Karl David M.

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Last Name
Karl
First Name
David M.
ORCID
0000-0002-6660-6721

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Now showing 1 - 6 of 6
  • Article
    Interannual variability of primary production and dissolved organic nitrogen storage in the North Pacific Subtropical Gyre
    (American Geophysical Union, 2012-08-10) Luo, Ya-Wei ; Ducklow, Hugh W. ; Friedrichs, Marjorie A. M. ; Church, Matthew J. ; Karl, David M. ; Doney, Scott C.
    The upper ocean primary production measurements from the Hawaii Ocean Time series (HOT) at Station ALOHA in the North Pacific Subtropical Gyre showed substantial variability over the last two decades. The annual average primary production varied within a limited range over 1991–1998, significantly increased in 1999–2000 and then gradually decreased afterwards. This variability was investigated using a one-dimensional ecosystem model. The long-term HOT observations were used to constrain the model by prescribing physical forcings and lower boundary conditions and optimizing the model parameters against data using data assimilation. The model reproduced the general interannual pattern in the observed primary production, and mesoscale variability in vertical velocity was identified as a major contributing factor to the interannual variability in the simulation. Several strong upwelling events occurred in 1999, which brought up nitrate at rates several times higher than other years and elevated the model primary production. Our model results suggested a hypothesis for the observed interannual variability pattern of primary production at Station ALOHA: Part of the upwelled nitrate input in 1999 was converted to and accumulated as semilabile dissolved organic nitrogen (DON), and subsequent recycling of this semilabile DON supported enhanced primary productivity for the next several years as the semilabile DON perturbation was gradually removed via export.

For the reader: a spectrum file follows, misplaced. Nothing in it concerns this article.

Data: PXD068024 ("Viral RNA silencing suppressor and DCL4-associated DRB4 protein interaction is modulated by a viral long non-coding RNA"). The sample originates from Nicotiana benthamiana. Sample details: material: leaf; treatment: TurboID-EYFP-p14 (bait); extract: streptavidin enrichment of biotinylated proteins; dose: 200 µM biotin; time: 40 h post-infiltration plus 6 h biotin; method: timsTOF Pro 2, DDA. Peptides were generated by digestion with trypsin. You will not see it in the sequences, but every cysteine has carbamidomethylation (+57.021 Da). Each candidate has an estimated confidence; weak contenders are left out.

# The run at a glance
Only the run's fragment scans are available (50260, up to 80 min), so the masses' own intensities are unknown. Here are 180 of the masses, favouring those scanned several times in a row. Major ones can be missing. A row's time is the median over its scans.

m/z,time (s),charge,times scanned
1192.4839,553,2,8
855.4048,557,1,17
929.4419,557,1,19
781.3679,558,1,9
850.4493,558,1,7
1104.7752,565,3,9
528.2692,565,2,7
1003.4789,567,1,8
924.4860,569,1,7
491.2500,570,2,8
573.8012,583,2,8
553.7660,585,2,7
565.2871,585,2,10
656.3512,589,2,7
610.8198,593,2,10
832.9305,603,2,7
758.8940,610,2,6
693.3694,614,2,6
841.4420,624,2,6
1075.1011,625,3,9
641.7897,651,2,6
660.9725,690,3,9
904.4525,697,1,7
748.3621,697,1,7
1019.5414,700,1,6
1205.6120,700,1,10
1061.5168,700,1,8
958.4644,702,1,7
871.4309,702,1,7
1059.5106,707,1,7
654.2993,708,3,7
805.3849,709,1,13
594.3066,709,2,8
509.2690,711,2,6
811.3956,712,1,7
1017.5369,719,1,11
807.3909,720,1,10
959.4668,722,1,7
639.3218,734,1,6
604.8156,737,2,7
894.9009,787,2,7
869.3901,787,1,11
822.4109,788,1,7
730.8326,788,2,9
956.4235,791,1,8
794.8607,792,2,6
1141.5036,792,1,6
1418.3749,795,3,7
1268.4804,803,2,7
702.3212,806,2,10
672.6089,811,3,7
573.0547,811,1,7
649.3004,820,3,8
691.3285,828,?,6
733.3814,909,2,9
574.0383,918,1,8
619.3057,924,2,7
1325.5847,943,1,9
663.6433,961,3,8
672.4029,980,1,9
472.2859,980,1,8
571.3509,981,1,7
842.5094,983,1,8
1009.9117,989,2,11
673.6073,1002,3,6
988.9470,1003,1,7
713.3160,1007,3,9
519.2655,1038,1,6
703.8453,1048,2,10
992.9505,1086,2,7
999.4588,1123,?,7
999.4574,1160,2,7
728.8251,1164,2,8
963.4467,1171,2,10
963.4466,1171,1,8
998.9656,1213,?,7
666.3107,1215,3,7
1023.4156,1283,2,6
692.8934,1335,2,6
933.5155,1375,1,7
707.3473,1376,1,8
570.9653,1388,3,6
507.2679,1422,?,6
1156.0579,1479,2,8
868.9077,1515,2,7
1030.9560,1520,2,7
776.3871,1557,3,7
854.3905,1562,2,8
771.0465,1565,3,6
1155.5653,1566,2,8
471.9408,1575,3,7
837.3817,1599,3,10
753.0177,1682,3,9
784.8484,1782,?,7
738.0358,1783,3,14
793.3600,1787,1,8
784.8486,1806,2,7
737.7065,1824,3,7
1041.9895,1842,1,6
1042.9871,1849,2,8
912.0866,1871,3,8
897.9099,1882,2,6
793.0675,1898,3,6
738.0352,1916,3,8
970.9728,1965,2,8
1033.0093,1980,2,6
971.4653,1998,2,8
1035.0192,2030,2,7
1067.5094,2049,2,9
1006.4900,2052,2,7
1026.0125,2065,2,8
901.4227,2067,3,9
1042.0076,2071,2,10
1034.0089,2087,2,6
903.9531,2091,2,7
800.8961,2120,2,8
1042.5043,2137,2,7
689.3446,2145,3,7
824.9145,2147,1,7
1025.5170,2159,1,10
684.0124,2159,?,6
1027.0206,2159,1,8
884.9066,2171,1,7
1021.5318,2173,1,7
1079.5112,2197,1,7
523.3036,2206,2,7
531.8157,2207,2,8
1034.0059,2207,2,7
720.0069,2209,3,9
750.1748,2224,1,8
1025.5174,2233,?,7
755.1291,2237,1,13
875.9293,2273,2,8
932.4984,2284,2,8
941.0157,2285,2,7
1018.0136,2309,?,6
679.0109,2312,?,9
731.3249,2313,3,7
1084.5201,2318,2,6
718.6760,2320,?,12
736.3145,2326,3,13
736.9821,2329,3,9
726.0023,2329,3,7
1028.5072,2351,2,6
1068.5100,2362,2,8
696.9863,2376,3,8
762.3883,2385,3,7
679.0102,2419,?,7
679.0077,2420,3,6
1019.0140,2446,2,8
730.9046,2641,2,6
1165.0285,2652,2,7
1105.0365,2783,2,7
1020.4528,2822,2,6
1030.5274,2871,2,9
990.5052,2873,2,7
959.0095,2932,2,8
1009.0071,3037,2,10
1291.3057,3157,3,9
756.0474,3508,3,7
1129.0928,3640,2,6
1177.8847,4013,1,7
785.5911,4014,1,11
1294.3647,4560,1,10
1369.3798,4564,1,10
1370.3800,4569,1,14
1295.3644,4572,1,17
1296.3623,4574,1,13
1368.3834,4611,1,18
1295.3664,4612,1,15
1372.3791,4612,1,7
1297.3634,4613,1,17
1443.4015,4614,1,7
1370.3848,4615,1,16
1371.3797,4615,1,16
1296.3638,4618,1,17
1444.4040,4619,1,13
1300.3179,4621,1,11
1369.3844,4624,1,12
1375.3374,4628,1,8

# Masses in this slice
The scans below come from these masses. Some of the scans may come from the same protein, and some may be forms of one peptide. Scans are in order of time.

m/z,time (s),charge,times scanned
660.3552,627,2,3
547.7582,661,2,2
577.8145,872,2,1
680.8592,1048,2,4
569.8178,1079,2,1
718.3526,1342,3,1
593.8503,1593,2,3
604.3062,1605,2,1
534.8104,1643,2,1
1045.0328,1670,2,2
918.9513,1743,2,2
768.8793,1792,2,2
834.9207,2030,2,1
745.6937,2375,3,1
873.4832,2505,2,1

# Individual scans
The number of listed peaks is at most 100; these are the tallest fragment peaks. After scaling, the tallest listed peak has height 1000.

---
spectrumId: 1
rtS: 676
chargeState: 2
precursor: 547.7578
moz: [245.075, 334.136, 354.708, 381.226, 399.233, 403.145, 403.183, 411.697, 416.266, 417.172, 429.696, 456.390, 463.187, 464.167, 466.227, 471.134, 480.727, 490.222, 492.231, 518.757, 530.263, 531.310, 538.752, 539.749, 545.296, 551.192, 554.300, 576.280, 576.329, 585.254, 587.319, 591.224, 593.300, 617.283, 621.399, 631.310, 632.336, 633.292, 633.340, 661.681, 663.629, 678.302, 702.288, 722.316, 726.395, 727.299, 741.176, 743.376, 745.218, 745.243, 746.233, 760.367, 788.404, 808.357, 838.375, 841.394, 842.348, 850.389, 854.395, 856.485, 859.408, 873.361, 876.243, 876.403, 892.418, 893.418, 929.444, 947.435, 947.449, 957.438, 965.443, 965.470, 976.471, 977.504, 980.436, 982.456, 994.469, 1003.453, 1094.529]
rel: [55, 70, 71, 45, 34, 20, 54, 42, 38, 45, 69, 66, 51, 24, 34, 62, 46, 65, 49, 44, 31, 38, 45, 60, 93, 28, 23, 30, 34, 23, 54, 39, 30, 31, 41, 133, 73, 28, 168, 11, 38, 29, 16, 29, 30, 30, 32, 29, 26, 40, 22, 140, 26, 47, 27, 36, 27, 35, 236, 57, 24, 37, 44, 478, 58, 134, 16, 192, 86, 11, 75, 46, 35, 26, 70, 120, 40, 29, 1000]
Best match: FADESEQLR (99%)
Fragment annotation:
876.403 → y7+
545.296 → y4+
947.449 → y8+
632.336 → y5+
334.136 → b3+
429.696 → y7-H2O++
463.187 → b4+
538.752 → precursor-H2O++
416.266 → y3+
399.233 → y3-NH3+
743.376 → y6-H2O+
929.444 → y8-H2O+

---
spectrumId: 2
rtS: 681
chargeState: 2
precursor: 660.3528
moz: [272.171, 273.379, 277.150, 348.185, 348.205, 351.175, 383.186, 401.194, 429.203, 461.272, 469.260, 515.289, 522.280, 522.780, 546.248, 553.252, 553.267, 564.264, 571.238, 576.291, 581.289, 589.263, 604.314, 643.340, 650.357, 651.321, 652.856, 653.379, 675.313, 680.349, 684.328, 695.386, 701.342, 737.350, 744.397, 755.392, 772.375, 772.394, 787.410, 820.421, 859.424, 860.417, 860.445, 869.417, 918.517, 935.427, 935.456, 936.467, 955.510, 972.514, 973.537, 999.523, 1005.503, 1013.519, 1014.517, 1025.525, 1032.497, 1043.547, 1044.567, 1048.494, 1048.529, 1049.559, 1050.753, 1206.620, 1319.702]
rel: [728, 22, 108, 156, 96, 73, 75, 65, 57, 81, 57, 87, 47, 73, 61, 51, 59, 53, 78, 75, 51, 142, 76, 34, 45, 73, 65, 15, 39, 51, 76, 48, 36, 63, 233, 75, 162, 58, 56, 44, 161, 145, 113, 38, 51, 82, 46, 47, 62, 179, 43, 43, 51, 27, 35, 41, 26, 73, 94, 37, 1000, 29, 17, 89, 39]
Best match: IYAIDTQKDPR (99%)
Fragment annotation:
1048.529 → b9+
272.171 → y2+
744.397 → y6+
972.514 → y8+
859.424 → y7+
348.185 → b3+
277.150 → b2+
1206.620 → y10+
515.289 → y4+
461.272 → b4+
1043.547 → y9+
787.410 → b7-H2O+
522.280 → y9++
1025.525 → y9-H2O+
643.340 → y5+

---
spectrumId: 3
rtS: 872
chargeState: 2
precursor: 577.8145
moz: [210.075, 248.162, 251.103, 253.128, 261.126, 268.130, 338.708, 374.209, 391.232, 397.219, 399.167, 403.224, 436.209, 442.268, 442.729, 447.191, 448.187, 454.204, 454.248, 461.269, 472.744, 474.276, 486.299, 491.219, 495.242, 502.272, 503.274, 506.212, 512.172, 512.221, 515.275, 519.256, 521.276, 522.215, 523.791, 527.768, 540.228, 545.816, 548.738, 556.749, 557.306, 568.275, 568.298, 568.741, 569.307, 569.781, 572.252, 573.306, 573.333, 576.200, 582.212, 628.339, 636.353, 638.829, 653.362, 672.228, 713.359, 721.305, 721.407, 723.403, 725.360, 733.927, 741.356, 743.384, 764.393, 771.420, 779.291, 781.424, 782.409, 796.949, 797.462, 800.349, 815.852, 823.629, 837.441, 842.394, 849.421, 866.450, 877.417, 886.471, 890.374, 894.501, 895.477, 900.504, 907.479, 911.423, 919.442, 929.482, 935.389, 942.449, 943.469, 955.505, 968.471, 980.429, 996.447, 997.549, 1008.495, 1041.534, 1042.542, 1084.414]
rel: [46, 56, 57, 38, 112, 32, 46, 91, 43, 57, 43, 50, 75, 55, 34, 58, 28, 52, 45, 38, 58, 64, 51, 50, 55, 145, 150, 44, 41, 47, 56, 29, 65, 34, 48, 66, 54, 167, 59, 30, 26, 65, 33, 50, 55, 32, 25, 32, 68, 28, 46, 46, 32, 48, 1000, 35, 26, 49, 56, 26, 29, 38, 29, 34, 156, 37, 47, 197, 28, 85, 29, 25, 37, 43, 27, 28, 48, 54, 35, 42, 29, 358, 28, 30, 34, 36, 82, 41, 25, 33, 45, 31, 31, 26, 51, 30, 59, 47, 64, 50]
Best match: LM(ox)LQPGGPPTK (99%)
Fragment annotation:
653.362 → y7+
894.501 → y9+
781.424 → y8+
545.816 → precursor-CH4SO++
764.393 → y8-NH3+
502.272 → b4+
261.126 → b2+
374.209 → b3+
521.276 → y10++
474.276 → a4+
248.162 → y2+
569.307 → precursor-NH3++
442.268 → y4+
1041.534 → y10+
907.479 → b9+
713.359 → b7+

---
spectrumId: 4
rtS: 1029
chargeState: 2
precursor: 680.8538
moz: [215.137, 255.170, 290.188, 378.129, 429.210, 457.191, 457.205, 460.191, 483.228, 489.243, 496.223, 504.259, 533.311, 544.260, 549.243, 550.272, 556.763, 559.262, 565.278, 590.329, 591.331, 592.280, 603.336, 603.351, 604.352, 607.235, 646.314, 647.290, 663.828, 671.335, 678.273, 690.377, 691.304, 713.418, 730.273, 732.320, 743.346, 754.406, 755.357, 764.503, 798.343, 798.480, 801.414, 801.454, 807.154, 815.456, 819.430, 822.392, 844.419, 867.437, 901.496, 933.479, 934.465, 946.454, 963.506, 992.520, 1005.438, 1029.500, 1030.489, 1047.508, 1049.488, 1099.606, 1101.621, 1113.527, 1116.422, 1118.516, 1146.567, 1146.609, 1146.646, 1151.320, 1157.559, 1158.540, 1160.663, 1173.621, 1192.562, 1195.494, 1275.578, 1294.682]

• Preprint
    Will ocean acidification affect marine microbes?
    ( 2010-05) Joint, Ian ; Doney, Scott C. ; Karl, David M.
    The pH of the surface ocean is changing as a result of increases in atmospheric carbon dioxide (CO2) and there are concerns about potential impacts of lower pH and associated alterations in seawater carbonate chemistry on the biogeochemical processes in the ocean. However, it is important to place these changes within the context of pH in the present day ocean, which is not constant; it varies systematically with season, depth and along productivity gradients. Yet this natural variability in pH has rarely been considered in assessments of the effect of ocean acidification on marine microbes. Surface pH can change as a consequence of microbial utilisation and production of carbon dioxide, and to a lesser extent other microbiallymediated processes such as nitrification. Useful comparisons can be made with microbes in other aquatic environments that readily accommodate very large and rapid pH change. For example, in many freshwater lakes, pH changes that are orders of magnitude greater than those projected for the 22nd century oceans can occur over periods of hours. Marine and freshwater assemblages have always experienced variable pH conditions. Therefore, an appropriate null hypothesis may be, until evidence is obtained to the contrary, that major biogeochemical processes in the oceans other than calcification will not be fundamentally different under future higher CO2 / lower pH conditions.
  • Article
    Data-based assessment of environmental controls on global marine nitrogen fixation
    (Copernicus Publications on behalf of the European Geosciences Union, 2014-02-06) Luo, Ya-Wei ; Lima, Ivan D. ; Karl, David M. ; Deutsch, Curtis A. ; Doney, Scott C.